High-resolution radio emission from RCW 49/Westerlund 2

  1. Get@NRC: High-resolution radio emission from RCW 49/Westerlund 2 (Opens in a new window)
DOIResolve DOI: http://doi.org/10.1051/0004-6361/201321976
AuthorSearch for: ; Search for: ; Search for: ; Search for: ; Search for: ; Search for: ; Search for:
Journal titleAstronomy and Astrophysics
Article numberA31
SubjectGamma rays: stars; ISM: individual objects; Open clusters and associations; Radio continuum: ISM; Stars: winds, outflows; Bandwidth; Infrared imaging; Optical waveguides; Telescopes
AbstractAims. The HII region RCW49 and its ionizing cluster form an extensive, complex region that has been widely studied at infrared (IR) and optical wavelengths. The Molonglo 843 MHz and Australia Telescope Compact Array data at 1.4 and 2.4 GHz showed two shells. Recent high-resolution IR imaging revealed a complex dust structure and ongoing star formation. New high-bandwidth and high-resolution data of the RCW 49 field have been obtained to survey the radio emission at arcsec scale and investigate the smallscale features and nature of the HII region. Methods. Radio observations were collected with the new 2-GHz bandwidth receivers and the CABB correlator of the Australia Telescope Compact Array [ATCA], at 5.5 and 9.0 GHz. In addition, archival observations at 1.4 and 2.4 GHz have been re-reduced and re-analyzed in conjunction with observations in the optical, IR, X-ray, and gamma-ray regimes. Results. The new 2-GHz bandwidth data result in the most detailed radio continuum images of RCW 49 to date. The radio emission closely mimics the near-IR emission observed by Spitzer, showing pillars and filaments. The brightest continuum emission comes from the region known as the bridge. The overall flattish spectral index is typically consistent with a free-free emission mechanism. However, hints of nonthermal components are also present in the bridge. An interesting jet-like structure surrounded by a bubble feature whose nature is still unclear has been discovered close to the Westerlund 2 core. Two apparent bow shocks and a number of discrete sources have been detected as well in the surroundings of RCW 49. In addition, we also report on and discuss the possible detection of a hydrogen recombination line. Conclusions. The radio results support an association between the cm continuum and molecular emission. The detection of the radio recombination line kinematically favors a RCW49 distance of 6-7 kpc. If the negative spectral indices measured at the bridge should be confirmed to be caused by synchrotron emission, we propose a scenario where high-energy emission could be produced. Finally, the newly discovered jet-like structure appears to be an intriguing source that deserves a detailed study by itself.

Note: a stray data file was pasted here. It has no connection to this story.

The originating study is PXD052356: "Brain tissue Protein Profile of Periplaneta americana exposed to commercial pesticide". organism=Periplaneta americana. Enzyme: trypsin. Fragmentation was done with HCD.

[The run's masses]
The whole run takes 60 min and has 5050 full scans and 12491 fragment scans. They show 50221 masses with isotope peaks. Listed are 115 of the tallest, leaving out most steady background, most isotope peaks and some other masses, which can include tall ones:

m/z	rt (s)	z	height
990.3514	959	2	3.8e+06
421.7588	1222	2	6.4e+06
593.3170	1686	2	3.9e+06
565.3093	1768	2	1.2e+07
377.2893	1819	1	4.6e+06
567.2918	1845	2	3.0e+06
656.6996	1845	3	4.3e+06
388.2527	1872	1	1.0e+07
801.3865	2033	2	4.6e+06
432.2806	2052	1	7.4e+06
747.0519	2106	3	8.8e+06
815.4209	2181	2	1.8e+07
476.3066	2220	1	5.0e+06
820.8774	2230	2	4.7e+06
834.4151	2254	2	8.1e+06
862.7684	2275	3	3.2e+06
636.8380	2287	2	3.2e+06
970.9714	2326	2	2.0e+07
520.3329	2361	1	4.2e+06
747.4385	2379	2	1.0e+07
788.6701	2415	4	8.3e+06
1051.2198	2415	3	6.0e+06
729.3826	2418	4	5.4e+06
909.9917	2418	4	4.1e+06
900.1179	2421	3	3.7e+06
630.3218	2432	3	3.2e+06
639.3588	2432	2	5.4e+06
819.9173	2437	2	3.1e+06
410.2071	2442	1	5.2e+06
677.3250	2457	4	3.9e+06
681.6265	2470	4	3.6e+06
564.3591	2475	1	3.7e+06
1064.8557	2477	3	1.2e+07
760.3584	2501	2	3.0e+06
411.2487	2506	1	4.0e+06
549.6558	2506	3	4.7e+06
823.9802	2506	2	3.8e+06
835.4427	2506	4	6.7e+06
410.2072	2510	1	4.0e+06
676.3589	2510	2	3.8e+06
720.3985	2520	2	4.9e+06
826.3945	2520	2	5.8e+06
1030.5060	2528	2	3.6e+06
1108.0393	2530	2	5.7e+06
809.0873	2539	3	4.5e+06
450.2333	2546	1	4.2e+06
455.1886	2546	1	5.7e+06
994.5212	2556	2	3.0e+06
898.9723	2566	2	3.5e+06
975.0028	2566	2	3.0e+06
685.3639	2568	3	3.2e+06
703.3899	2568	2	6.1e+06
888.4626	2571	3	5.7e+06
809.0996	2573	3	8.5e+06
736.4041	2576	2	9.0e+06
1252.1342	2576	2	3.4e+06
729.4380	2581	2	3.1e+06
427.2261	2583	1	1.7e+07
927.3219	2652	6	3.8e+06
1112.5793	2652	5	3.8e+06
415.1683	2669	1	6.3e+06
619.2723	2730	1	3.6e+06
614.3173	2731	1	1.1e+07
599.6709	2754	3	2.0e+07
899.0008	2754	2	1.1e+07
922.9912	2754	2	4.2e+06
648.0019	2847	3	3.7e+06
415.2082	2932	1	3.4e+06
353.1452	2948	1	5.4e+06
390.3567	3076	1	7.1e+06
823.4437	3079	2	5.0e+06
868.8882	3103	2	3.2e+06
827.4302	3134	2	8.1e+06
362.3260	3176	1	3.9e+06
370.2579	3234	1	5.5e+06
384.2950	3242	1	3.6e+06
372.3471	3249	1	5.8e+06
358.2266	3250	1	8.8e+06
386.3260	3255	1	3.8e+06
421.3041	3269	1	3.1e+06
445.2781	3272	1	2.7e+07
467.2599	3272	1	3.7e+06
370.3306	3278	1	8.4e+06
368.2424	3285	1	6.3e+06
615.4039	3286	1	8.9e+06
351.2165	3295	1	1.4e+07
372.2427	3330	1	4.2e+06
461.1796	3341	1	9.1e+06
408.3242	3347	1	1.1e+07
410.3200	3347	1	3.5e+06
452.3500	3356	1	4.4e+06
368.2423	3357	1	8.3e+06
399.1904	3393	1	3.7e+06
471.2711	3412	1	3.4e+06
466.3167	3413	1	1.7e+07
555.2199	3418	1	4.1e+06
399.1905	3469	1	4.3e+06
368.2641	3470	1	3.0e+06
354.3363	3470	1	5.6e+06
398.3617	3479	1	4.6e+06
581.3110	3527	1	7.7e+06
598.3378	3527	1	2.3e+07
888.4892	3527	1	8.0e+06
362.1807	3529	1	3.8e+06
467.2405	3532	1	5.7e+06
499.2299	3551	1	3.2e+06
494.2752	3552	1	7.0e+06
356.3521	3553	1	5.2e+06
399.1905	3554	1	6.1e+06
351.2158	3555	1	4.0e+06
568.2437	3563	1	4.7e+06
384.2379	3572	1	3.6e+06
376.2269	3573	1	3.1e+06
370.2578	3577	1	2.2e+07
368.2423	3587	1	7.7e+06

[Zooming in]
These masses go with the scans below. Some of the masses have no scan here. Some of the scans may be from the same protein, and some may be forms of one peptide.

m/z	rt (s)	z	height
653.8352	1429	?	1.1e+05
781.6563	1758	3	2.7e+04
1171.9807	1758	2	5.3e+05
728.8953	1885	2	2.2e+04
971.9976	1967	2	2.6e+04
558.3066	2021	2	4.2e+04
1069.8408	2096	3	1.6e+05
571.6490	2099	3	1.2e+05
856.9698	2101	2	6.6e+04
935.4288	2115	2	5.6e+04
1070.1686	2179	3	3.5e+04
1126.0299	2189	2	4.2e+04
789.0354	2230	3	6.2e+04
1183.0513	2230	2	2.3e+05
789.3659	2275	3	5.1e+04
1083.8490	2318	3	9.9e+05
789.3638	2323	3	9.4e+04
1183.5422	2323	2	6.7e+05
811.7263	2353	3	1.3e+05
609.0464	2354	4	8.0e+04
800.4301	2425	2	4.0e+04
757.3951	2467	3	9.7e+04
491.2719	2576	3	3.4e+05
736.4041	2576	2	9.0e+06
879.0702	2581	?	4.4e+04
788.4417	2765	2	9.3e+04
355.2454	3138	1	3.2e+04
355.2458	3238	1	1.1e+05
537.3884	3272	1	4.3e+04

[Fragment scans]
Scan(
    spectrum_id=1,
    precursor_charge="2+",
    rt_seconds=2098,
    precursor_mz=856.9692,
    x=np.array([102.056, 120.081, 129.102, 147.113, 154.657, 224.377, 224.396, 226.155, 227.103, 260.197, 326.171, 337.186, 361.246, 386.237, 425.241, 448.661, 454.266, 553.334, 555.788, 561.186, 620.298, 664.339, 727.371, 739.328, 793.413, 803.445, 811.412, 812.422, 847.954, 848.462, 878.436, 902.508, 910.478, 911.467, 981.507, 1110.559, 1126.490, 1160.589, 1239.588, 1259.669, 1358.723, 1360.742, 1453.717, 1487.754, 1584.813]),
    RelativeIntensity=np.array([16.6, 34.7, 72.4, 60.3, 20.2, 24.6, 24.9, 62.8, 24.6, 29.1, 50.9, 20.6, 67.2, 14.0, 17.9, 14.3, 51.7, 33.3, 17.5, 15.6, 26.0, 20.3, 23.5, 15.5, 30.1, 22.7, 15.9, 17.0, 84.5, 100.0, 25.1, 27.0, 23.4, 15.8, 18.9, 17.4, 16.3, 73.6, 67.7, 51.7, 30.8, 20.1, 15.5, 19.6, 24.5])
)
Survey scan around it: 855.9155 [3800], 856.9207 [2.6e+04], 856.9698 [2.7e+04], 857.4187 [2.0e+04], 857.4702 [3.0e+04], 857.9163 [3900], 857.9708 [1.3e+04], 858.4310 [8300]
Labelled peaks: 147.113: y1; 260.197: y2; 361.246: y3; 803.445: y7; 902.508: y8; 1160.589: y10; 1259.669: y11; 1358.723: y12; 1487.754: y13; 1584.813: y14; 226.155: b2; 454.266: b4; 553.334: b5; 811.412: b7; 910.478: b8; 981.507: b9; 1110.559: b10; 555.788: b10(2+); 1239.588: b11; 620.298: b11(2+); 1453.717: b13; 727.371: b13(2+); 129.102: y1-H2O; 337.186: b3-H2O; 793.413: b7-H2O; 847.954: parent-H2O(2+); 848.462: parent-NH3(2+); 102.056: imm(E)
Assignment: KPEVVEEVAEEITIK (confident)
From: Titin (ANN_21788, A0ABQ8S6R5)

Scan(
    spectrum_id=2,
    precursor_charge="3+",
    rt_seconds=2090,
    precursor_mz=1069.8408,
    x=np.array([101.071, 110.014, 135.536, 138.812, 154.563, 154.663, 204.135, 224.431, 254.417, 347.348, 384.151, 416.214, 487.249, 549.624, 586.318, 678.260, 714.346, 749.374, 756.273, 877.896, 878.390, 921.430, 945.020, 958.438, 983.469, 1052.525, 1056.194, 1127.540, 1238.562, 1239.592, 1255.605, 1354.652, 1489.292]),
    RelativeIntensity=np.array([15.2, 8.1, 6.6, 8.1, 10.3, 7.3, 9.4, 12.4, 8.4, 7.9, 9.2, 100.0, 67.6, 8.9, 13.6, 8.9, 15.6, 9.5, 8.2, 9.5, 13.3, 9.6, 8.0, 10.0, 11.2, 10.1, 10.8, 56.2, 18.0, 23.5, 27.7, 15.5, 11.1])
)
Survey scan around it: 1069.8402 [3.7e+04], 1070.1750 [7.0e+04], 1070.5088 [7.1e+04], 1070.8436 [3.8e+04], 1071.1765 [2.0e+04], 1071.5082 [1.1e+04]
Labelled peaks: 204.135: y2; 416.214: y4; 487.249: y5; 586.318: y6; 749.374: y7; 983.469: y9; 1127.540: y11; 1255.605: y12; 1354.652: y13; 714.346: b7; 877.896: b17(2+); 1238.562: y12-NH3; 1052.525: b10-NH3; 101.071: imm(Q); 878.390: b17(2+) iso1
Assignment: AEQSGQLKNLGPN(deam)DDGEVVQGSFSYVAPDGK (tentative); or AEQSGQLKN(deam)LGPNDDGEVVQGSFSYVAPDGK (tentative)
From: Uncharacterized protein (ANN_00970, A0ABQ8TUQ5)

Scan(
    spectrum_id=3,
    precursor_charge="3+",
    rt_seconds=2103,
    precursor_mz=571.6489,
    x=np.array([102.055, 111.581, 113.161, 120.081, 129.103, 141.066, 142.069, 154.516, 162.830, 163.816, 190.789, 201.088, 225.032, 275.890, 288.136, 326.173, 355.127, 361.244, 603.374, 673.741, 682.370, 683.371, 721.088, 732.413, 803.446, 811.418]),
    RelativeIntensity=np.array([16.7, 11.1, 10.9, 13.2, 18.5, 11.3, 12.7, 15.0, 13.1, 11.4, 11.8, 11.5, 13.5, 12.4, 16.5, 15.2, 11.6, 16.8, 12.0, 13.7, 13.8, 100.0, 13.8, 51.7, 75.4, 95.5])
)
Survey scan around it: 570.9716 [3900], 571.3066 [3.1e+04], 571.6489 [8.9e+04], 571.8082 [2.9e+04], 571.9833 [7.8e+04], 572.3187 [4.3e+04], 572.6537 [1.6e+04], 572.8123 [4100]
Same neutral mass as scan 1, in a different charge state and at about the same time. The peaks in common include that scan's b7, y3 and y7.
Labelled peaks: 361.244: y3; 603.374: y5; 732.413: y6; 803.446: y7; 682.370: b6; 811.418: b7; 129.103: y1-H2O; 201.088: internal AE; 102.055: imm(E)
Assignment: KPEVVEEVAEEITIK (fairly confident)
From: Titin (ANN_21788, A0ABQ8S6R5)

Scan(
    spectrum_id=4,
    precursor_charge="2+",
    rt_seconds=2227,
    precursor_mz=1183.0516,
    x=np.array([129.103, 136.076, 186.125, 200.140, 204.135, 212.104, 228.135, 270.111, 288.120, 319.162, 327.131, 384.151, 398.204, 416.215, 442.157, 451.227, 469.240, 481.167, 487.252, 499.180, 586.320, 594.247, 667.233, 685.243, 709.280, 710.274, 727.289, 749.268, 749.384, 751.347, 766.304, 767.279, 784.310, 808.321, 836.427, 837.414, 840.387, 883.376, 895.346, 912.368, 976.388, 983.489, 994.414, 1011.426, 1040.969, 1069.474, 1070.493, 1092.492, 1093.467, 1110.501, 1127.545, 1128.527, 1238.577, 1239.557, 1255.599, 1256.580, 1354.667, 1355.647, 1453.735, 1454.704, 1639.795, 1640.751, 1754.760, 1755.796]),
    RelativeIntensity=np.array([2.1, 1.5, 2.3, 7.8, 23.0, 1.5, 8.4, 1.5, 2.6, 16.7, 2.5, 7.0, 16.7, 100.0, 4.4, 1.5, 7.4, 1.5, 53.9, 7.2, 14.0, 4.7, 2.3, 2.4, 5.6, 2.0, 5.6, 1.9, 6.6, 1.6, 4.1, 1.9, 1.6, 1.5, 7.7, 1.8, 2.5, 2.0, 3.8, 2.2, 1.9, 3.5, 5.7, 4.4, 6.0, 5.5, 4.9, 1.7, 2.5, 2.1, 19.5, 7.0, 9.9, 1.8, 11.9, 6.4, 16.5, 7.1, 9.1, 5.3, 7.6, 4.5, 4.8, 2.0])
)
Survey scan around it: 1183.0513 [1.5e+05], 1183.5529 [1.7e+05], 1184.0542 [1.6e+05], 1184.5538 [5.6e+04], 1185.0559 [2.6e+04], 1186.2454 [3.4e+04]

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AffiliationNational Science Infrastructure; National Research Council Canada
Peer reviewedYes
NPARC number21270374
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Record identifierd0fef371-cace-4ef9-83b2-f17e3f0d1bbc
Record created2014-02-05
Record modified2016-05-09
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